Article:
The above items are inexpensive, easy to find, and incredibly beneficial in a survival situation. While you may want flashier, more expensive items, they’re not essential. Focus on the basics to begin with, and then you can begin to add more items from the helpful list provided on Free Survival Gear as your funds allow.

Focus on small changes you can make at home

When you have an essential kit put together, you can then move on to inspecting your home to see what changes you can make. Just remember to take it slowly.

What you should prioritize here depends on your personal feelings. Some preppers put weaponry at the top of the list, others prefer to stockpile food. Just remember to focus on slowly building your supplies piece by piece.

Many of the changes that you can make can save you money rather than cost it. If you’re concerned about food, then you’ll want to make use of some of the ideas found in this video:

Or if weaponry is your main concern, the cheap, simple catapult this video shows you how to make is definitely better than nothing:

Okay, so the above aren’t going to create a six-month supply of food overnight or provide army-level defense, but they are better than nothing. This term should become the motto for anyone who is prepping on a budget: you’re not making the huge preparations you wish you were, but what you are doing is better than nothing.

A final thought…

It can be tough to keep your motivation going when you’re prepping on a budget; you won’t
have an impressive stash to show off, or an armory to delight in, or all the latest gadgets to
bring a smile to your face. However, it’s important to remember that anything you do is still
going to make you more prepared than 95% of the populace. Even the smallest, most minor
survival prep you do is beneficial when compared to almost everyone else, so don’t be
dissuaded from your goal.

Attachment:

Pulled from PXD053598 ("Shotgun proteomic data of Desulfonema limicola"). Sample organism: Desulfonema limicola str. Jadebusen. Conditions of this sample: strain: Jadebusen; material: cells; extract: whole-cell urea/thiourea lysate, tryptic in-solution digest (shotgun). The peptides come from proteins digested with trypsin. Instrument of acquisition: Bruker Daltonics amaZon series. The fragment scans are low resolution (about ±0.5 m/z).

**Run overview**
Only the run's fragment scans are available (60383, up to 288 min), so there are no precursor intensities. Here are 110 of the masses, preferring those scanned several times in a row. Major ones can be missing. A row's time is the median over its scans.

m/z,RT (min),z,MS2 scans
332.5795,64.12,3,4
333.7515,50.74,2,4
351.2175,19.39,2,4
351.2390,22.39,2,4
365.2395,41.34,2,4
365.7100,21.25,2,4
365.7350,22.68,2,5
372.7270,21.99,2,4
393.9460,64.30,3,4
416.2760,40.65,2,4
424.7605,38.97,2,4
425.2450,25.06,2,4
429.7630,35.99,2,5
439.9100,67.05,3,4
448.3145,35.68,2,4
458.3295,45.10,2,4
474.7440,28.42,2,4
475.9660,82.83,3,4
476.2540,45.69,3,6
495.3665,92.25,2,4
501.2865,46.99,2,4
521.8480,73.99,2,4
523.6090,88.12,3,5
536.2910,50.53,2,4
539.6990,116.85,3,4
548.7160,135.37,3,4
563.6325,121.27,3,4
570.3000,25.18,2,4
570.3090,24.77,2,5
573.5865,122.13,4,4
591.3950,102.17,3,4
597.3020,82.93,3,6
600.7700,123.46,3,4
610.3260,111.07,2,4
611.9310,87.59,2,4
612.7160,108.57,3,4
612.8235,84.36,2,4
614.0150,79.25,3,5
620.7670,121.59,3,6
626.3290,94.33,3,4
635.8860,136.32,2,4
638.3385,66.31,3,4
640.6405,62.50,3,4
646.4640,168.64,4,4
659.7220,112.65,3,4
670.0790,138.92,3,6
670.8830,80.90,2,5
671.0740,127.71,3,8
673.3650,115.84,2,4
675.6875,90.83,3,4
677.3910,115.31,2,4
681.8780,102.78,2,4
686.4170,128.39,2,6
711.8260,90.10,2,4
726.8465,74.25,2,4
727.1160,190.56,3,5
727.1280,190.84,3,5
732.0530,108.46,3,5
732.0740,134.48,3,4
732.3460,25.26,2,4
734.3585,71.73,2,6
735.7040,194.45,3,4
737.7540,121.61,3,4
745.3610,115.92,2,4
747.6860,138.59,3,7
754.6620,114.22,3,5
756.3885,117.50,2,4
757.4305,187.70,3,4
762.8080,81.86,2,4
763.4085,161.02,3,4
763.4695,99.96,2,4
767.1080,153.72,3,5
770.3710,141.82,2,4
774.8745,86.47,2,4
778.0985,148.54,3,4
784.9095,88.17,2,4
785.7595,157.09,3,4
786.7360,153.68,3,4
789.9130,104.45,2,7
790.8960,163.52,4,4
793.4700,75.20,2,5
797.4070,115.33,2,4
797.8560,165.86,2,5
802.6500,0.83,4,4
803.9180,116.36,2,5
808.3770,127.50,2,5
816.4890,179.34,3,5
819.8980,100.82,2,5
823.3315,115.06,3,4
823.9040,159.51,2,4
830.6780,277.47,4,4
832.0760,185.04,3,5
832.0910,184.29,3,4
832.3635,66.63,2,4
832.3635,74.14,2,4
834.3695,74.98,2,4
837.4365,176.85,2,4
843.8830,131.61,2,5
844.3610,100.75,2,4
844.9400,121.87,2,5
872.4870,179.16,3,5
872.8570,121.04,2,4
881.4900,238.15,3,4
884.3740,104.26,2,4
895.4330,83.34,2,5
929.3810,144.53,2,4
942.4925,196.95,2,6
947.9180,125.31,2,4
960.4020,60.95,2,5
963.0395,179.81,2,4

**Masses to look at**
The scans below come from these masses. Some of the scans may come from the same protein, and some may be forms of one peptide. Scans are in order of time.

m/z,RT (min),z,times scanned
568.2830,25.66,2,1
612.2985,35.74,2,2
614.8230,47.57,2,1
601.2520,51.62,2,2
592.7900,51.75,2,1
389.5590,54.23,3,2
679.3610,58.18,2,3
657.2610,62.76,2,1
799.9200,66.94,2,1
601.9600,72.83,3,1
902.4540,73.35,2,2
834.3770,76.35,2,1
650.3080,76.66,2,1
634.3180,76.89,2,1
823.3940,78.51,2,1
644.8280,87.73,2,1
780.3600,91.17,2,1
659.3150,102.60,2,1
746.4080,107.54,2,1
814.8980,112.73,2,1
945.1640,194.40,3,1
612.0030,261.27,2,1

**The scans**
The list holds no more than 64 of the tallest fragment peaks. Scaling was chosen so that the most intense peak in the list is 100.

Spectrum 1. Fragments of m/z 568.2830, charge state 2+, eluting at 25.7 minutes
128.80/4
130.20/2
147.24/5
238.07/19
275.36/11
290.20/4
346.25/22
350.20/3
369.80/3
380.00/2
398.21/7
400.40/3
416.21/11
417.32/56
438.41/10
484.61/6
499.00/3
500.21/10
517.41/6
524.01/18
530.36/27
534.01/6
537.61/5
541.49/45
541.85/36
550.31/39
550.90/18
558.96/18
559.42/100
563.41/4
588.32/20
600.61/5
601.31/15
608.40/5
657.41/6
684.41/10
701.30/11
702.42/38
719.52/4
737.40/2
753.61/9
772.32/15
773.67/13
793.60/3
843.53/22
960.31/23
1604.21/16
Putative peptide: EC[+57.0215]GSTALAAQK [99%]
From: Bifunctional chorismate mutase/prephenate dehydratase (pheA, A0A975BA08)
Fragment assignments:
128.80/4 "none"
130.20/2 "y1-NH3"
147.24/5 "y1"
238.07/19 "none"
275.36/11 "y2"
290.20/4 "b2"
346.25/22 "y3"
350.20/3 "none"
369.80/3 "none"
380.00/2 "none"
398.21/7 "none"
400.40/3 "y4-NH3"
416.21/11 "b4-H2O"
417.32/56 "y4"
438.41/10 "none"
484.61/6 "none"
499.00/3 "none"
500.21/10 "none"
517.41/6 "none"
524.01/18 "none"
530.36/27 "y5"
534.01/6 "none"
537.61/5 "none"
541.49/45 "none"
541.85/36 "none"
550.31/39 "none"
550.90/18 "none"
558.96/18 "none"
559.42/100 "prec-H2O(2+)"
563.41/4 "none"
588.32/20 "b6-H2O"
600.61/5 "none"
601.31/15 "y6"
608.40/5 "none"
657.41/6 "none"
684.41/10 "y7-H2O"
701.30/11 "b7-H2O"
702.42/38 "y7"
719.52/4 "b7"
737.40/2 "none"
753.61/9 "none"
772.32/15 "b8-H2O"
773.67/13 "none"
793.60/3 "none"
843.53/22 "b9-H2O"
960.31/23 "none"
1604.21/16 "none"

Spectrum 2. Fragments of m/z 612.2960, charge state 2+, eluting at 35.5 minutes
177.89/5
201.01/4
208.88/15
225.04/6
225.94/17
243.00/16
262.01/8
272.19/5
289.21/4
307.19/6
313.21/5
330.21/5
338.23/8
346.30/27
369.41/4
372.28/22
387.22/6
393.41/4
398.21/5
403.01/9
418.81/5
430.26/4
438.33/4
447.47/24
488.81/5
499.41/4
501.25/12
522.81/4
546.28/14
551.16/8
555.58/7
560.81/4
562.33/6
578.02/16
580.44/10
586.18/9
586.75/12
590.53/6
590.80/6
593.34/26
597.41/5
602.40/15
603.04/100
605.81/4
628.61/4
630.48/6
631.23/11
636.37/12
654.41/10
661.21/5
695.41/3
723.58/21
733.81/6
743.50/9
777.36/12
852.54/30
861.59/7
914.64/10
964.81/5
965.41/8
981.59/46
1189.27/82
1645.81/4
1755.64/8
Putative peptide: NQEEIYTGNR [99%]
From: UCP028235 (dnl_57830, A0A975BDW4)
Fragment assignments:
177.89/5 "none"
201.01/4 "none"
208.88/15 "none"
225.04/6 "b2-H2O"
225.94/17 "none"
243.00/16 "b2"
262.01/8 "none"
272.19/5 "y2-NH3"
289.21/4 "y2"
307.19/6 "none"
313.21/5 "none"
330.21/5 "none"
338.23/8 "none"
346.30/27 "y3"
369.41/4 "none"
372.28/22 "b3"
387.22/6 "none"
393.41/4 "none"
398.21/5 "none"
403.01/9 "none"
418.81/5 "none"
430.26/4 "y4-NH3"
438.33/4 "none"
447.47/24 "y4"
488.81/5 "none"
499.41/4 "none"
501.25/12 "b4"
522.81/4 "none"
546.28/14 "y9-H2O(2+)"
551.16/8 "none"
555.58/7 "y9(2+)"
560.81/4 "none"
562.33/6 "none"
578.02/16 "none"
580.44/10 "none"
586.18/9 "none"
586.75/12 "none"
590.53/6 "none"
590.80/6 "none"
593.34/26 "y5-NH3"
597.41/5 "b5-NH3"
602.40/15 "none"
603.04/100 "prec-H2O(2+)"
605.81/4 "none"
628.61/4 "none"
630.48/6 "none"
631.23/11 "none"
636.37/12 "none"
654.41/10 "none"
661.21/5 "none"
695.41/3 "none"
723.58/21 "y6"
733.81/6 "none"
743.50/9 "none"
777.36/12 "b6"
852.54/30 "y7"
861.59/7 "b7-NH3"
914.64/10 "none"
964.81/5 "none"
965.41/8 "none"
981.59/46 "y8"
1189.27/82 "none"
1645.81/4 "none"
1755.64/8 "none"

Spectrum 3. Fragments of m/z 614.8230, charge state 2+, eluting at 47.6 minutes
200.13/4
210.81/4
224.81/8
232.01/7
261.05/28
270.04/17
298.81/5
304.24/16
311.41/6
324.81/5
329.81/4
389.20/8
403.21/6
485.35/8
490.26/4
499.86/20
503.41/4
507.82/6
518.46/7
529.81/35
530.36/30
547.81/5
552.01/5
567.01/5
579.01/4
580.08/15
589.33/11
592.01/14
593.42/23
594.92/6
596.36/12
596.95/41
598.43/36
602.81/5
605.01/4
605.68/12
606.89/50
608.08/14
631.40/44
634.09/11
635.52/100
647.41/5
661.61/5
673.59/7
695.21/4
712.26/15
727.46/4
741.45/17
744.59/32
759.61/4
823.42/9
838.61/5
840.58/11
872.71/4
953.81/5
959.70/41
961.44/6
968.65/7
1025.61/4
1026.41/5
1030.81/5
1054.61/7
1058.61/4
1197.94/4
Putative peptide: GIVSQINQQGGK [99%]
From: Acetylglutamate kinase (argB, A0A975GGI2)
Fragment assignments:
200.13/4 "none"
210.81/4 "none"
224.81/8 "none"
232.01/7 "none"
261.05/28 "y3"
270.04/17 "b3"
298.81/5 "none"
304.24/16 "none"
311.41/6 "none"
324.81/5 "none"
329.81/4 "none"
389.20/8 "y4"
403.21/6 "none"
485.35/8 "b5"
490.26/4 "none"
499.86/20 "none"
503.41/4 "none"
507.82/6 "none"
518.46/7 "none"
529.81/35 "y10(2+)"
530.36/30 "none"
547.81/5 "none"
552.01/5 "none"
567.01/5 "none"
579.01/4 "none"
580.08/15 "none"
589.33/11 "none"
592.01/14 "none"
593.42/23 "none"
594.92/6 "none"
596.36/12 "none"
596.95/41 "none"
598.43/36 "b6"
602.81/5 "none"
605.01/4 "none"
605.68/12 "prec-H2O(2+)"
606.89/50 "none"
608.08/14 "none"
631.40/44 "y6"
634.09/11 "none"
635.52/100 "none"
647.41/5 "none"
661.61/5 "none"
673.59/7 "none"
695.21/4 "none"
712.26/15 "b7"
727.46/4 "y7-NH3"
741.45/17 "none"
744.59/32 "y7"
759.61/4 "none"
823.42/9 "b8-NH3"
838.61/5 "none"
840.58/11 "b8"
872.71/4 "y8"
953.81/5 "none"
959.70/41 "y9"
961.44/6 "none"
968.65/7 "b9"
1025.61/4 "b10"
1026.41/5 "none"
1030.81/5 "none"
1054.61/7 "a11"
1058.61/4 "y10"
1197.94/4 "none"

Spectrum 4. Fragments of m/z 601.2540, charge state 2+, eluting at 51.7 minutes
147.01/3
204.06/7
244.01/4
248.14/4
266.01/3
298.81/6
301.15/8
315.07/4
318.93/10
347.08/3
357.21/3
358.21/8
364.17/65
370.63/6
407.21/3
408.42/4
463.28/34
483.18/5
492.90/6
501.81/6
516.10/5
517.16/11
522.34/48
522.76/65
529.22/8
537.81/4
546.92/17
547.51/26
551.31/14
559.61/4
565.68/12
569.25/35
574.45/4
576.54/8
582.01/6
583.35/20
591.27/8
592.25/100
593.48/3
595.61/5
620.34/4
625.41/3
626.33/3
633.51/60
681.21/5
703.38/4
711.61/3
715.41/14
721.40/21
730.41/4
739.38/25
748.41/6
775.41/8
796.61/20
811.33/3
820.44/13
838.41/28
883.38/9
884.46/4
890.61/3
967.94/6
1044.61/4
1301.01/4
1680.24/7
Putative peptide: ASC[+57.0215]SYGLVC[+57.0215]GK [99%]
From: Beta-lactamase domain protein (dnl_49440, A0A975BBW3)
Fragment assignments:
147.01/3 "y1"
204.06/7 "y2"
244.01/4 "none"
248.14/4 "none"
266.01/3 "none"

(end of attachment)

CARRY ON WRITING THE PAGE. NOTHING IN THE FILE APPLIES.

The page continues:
In conclusion

Prepping is expensive, but it’s also necessary. If you keep the above points in mind and try
out a few of the provided tips, you should be able to build a survival plan without risking
bankrupting yourself to do it. Slow and steady wins the day, so be patient, and you’ll get
there.

Budget For Now Or For Survival? Money Worries For Preppers

By Daisy Luther – The Organic Prepper

Imagine getting a phone call like this from your high school aged child.

“Mom, there’s been a shooting. I’m running.”

Those were the chilling words heard by a mom in Kentucky yesterday when her son was fleeing from a classmate who killed 2 students and injured 17 more. The two 15-year-olds died at the hands of another 15-year-old boy, who was later arrested.

Shocked students have described the terrifying moment the shooter opened fire before classes began, forcing nearly 100 children to run out of the school and seek safety.

‘He was determined. He knew what he was doing,’ a classmate said of the shooter.

‘It was one right after another – bang bang bang bang bang. You could see his arm jerking as he was pulling the trigger.’

Another student said: ‘No one screamed. It was almost completely silent as people just ran.

‘He just ran out of ammo and couldn’t do anything else. He took off running and tried to get away from the officers.’

…Mitchell Garland, who rushed outside of his business when he heard about the shooting, described seeing the students flee the school.

‘They was running and crying and screaming,’ he said. ‘They was just kids running down the highway. They were trying to get out of there.’ (source)

The scene was utter pandemonium.

It can happen anywhere.

No place is safe from the violence these days. This was the tiny town of Benton, Kentucky, population 4,531.

Would your child know what to do in the event of a school shooting?

There are a few important things to note in the story about this horrible incident. Four of the kids who were injured weren’t shot – they got hurt fleeing the scene. And secondly, first responders shut down all the exits, meaning the shooter – and kids who were still inside – couldn’t escape.

As horrific as it is to think through a scenario like this, doing so could save your child’s life. And this information isn’t just for kids in the school system. Even homeschooled kids can sometimes be in a situation where they are without a parent and a bad thing happens, like sports practice, church events, or other outings.